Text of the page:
36. Alex Verdugo – OF, LAD

Dodgers found a way to turn Max Muncy in a star but Verdugo is still buried. Thanks a lot, Matt Kemp.

37. Corbin Burnes – SP, MIL

38. Jonathan Loaisiga – SP, NYY

39. Alex Kiriloff – OF, MIN

Kiriloff has been a breakout prospect this year after sitting out 2017 with TJ surgery. He showcases an exciting hit/power combo from the left side while only striking out around ~16% of the time. The Kernels decided to rest Kiriloff and have Royce Lewis DH during my chance to get a look at the most exciting A-ball team in the minors and I’m still salty about it.

40. Brendan McKay – 1B/SP, TB

41. Jake Bauers – 1B, TB

42. Peter Alonso – 1B, NYM

Count me in on Alonso. The BB% is great, the power is obvious, and first base is suddenly shallow in fantasy baseball.

43. Casey Mize – SP, DET

44. Chris Paddack – SP, SD

45. Griffin Canning – SP, LAA

Canning’s 1.97 ERA in Double-A has seemingly earned him a spot on the fast track to Anaheim. That proximity to the majors along with #3 starter upside is what fuels this semi-aggressive ranking.

46. Austin Riley – 3B, ATL

The 33.6 K% in AAA is concerning. Riley has big time pull power from the right side of the plate, with a decent enough BB% to envision a fantasy stud. I do, however, think the contact issues invite more risk than I’d be comfortable with to rank him any higher.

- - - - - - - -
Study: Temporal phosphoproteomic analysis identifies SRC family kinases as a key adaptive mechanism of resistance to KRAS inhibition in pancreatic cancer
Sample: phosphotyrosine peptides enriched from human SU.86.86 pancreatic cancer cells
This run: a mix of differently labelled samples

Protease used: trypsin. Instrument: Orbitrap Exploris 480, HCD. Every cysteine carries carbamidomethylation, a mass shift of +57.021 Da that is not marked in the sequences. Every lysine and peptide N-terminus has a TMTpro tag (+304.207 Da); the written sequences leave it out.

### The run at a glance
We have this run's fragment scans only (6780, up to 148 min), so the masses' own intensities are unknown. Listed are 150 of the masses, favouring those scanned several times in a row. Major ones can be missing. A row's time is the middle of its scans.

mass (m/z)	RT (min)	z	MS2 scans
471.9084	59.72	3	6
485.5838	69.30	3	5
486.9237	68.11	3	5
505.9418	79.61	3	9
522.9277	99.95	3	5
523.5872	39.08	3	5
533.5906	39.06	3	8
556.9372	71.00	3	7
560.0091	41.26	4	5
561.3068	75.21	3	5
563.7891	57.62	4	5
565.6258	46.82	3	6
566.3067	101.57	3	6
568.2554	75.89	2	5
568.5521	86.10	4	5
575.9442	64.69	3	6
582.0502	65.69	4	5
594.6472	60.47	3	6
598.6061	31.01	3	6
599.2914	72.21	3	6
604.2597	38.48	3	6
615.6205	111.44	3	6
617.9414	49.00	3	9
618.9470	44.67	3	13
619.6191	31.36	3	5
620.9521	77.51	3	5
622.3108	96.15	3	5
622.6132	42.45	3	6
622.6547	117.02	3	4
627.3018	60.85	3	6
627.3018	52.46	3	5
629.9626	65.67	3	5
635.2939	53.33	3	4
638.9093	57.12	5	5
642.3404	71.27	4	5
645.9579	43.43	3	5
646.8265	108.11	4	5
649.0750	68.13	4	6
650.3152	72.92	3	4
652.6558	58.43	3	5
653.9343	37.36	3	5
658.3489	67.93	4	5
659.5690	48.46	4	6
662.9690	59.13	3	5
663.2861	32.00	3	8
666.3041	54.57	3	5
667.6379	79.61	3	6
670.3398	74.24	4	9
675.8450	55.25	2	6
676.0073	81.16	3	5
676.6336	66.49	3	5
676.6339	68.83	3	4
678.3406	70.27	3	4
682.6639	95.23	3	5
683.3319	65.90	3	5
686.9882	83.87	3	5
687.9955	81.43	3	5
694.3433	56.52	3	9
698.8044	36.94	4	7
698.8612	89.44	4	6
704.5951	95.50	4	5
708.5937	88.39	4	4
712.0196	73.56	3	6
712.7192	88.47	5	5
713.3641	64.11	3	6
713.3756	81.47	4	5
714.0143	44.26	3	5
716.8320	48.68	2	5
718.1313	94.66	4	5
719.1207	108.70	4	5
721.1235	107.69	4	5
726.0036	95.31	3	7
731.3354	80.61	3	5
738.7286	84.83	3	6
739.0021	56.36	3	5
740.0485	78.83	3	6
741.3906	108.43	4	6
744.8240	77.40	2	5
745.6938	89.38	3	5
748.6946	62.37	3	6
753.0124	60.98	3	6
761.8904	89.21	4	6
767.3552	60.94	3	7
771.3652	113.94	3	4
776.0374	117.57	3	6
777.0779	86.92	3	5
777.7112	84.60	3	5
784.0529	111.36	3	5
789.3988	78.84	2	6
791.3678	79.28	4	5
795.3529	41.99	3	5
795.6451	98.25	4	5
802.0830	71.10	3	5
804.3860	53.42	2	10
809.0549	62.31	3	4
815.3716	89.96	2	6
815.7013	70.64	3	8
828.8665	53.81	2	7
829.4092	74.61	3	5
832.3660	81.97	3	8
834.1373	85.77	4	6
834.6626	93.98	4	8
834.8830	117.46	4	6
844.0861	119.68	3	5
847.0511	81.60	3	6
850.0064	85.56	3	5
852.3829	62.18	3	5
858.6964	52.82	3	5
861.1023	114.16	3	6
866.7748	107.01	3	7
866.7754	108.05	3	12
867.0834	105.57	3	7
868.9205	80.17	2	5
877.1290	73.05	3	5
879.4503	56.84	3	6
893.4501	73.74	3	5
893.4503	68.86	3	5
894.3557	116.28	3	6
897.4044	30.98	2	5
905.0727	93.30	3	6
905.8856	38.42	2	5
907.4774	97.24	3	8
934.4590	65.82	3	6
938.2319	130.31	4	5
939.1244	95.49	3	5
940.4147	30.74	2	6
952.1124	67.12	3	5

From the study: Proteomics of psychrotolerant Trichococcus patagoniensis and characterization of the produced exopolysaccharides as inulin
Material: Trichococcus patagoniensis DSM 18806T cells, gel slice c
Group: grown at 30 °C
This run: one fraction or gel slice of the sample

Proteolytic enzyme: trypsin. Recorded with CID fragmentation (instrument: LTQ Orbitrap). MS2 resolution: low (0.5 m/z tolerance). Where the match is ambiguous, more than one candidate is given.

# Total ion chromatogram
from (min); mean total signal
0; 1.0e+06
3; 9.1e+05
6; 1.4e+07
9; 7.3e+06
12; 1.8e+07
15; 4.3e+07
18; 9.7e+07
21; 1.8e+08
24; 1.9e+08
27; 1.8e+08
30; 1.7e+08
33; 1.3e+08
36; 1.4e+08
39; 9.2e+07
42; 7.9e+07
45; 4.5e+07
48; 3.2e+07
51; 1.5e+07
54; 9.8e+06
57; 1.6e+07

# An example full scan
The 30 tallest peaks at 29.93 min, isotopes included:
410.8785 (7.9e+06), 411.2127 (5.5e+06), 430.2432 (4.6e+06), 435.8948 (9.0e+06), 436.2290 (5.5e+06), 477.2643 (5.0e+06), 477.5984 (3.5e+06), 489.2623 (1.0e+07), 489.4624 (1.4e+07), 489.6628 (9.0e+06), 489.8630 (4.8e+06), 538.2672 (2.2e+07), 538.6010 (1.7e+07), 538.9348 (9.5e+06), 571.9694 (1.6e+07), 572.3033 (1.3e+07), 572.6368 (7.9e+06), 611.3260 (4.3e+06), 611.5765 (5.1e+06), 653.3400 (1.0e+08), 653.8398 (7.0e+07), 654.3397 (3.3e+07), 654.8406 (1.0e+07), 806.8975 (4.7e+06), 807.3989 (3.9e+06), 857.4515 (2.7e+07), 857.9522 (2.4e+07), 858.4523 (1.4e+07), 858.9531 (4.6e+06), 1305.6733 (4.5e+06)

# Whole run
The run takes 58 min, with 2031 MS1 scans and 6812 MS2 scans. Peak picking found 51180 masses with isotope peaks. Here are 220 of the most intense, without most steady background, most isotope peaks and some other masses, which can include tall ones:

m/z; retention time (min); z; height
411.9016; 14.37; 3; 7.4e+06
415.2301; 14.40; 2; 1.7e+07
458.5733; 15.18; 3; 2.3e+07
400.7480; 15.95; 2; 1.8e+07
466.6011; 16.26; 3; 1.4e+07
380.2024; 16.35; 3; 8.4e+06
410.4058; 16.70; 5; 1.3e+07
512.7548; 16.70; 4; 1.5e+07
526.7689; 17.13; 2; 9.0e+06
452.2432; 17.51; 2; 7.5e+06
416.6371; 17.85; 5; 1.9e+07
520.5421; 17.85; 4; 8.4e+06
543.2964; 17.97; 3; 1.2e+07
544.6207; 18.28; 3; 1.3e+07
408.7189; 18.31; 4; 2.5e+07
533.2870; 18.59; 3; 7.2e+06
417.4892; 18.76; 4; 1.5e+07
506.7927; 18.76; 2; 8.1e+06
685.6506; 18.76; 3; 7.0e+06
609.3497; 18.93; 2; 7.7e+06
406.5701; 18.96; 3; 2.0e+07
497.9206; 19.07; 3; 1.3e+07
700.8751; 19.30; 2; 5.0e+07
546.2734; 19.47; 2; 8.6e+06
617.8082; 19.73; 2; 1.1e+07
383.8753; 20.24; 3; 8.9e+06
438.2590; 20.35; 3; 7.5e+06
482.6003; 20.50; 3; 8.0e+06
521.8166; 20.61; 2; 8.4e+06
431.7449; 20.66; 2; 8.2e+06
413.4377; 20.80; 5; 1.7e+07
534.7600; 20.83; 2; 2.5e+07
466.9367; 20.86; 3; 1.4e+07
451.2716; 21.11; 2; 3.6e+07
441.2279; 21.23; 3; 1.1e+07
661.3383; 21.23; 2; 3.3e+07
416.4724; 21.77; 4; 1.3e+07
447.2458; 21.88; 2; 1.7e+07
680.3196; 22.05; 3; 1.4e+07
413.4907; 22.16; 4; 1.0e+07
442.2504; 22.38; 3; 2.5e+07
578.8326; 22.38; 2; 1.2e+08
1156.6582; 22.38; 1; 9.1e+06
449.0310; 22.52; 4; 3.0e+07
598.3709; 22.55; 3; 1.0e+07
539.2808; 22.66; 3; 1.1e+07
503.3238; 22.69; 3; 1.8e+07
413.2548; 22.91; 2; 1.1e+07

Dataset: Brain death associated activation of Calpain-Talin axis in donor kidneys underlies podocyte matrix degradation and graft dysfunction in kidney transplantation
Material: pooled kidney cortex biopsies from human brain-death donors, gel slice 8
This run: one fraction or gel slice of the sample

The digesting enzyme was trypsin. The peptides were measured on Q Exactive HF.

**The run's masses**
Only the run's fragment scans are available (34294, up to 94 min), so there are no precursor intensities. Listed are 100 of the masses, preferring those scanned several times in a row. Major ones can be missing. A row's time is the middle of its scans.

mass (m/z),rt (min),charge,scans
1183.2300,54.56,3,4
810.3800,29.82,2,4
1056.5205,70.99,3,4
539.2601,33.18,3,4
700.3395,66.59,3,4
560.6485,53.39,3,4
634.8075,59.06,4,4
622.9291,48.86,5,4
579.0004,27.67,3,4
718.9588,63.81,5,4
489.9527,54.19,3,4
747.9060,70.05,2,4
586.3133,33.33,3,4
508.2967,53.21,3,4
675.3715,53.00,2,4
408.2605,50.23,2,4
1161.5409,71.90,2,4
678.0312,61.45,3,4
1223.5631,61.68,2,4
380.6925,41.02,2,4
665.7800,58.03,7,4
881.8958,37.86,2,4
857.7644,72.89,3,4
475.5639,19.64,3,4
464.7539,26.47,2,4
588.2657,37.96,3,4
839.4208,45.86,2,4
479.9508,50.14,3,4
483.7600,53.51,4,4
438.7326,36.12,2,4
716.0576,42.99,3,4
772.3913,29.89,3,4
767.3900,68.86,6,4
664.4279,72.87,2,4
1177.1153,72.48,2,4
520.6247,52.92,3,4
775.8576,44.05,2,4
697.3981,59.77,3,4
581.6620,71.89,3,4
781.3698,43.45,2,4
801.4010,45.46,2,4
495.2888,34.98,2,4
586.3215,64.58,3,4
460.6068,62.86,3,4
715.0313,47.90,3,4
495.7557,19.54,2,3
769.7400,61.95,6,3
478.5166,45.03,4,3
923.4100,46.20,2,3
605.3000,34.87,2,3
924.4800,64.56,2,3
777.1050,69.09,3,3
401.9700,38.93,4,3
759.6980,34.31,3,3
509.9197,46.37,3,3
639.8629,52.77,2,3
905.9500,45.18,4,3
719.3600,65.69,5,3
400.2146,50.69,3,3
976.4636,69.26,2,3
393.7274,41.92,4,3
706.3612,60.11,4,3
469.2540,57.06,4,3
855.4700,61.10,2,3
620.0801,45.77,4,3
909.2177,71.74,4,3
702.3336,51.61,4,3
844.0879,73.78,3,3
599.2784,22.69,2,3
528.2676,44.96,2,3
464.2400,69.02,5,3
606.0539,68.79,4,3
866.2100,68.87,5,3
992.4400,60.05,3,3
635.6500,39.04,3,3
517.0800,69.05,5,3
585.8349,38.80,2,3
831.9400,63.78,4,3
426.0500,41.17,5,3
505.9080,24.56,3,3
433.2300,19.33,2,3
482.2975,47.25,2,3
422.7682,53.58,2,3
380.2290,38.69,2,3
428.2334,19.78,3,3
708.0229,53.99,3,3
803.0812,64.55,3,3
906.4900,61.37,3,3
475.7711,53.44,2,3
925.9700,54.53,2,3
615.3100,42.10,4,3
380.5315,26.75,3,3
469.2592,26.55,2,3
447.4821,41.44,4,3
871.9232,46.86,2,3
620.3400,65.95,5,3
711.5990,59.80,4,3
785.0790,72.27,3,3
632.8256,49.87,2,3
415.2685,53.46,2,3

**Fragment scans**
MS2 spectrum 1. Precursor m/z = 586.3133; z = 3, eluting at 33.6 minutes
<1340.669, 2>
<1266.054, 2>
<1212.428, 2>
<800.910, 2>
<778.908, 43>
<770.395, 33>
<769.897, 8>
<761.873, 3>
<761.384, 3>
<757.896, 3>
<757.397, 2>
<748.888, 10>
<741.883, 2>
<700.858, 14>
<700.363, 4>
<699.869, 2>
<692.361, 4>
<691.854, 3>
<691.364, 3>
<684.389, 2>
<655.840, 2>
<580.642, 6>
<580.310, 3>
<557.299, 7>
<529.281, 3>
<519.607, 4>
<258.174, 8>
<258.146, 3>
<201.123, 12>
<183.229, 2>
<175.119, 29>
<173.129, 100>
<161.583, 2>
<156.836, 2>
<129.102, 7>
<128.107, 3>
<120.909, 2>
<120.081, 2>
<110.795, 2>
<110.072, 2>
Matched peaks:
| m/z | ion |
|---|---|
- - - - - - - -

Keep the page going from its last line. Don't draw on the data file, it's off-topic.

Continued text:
47. Shane Bieber – SP, CLE

48. Adonis Medina – SP, PHI

49. Carter Stewart – SP, ATL

50. Leody Taveras – OF, TEX

51. Shane Baz – SP, PIT

Baz is still in rookie ball but he boasts command of an outrageous arsenal for such a young pitcher. This might be too much stock to put into an inherently risky position at such an early stage, but I’m in love with his upside.

52. Nick Madrigal – SS/2B, CWS

53. Alec Bohm – 3B, PHI

54. Bryse Wilson – SP, ATL

55. Willie Calhoun – OF, TEX

56. Keibert Ruiz – C, LAD

57. Khalil Lee – OF, KC

Ray is even higher on Khalil Lee and I love it. Everything you need on Lee is in that hyperlink. Lee has a really exciting prospect profile in a system starving for an elite player.

58. Justin Dunn – SP, NYM

Absolutely sleep on the Mets as an organization, but do not sleep on this farm system. Justin Dunn wasn’t as advanced as a normal college arm, which explains his slower development timeline. As usual, I am buying the athleticism. Dunn is adjusting nicely to Double-A and still has #2 starter potential.

59. Tyler O’Neill – OF, STL

60. Dane Dunning – SP, CWS

61. Alec Hansen – SP, CWS

62. Franklin Perez – SP, DET

63. Luiz Gohara – SP, ATL

The big fella isn’t looking like he’ll ever be able to hold up long enough to make 20+ starts a year. He still might, but it’s becoming a lower and lower probability outcome.

64. Esteury Ruiz – 2B, SD

I mentioned Ruiz a few months ago in the “More Mining” section here. He is now up to 8 HRs and 30 SB on the year, proving his upside as an elite power/speed infielder is for real. Huge for my Padres.

65. Brandon Marsh – OF, LAA

66. Anthony Alford – OF, TOR

67. Andres Gimenez – SS, NYM

68. Tirso Ornelas – OF, SD

Read my in-depth post about Tirso here. I’m already all-in so I midas whale rank him accordingly.

69. Nick Gordon – SS, MIN

70. Kolby Allard – SP, ATL

71. Jorge Mateo – SS, OAK

72. Nate Pearson – SP, TOR

73. Dylan Cease – SP, CWS

74. Seuly Matias – OF, KC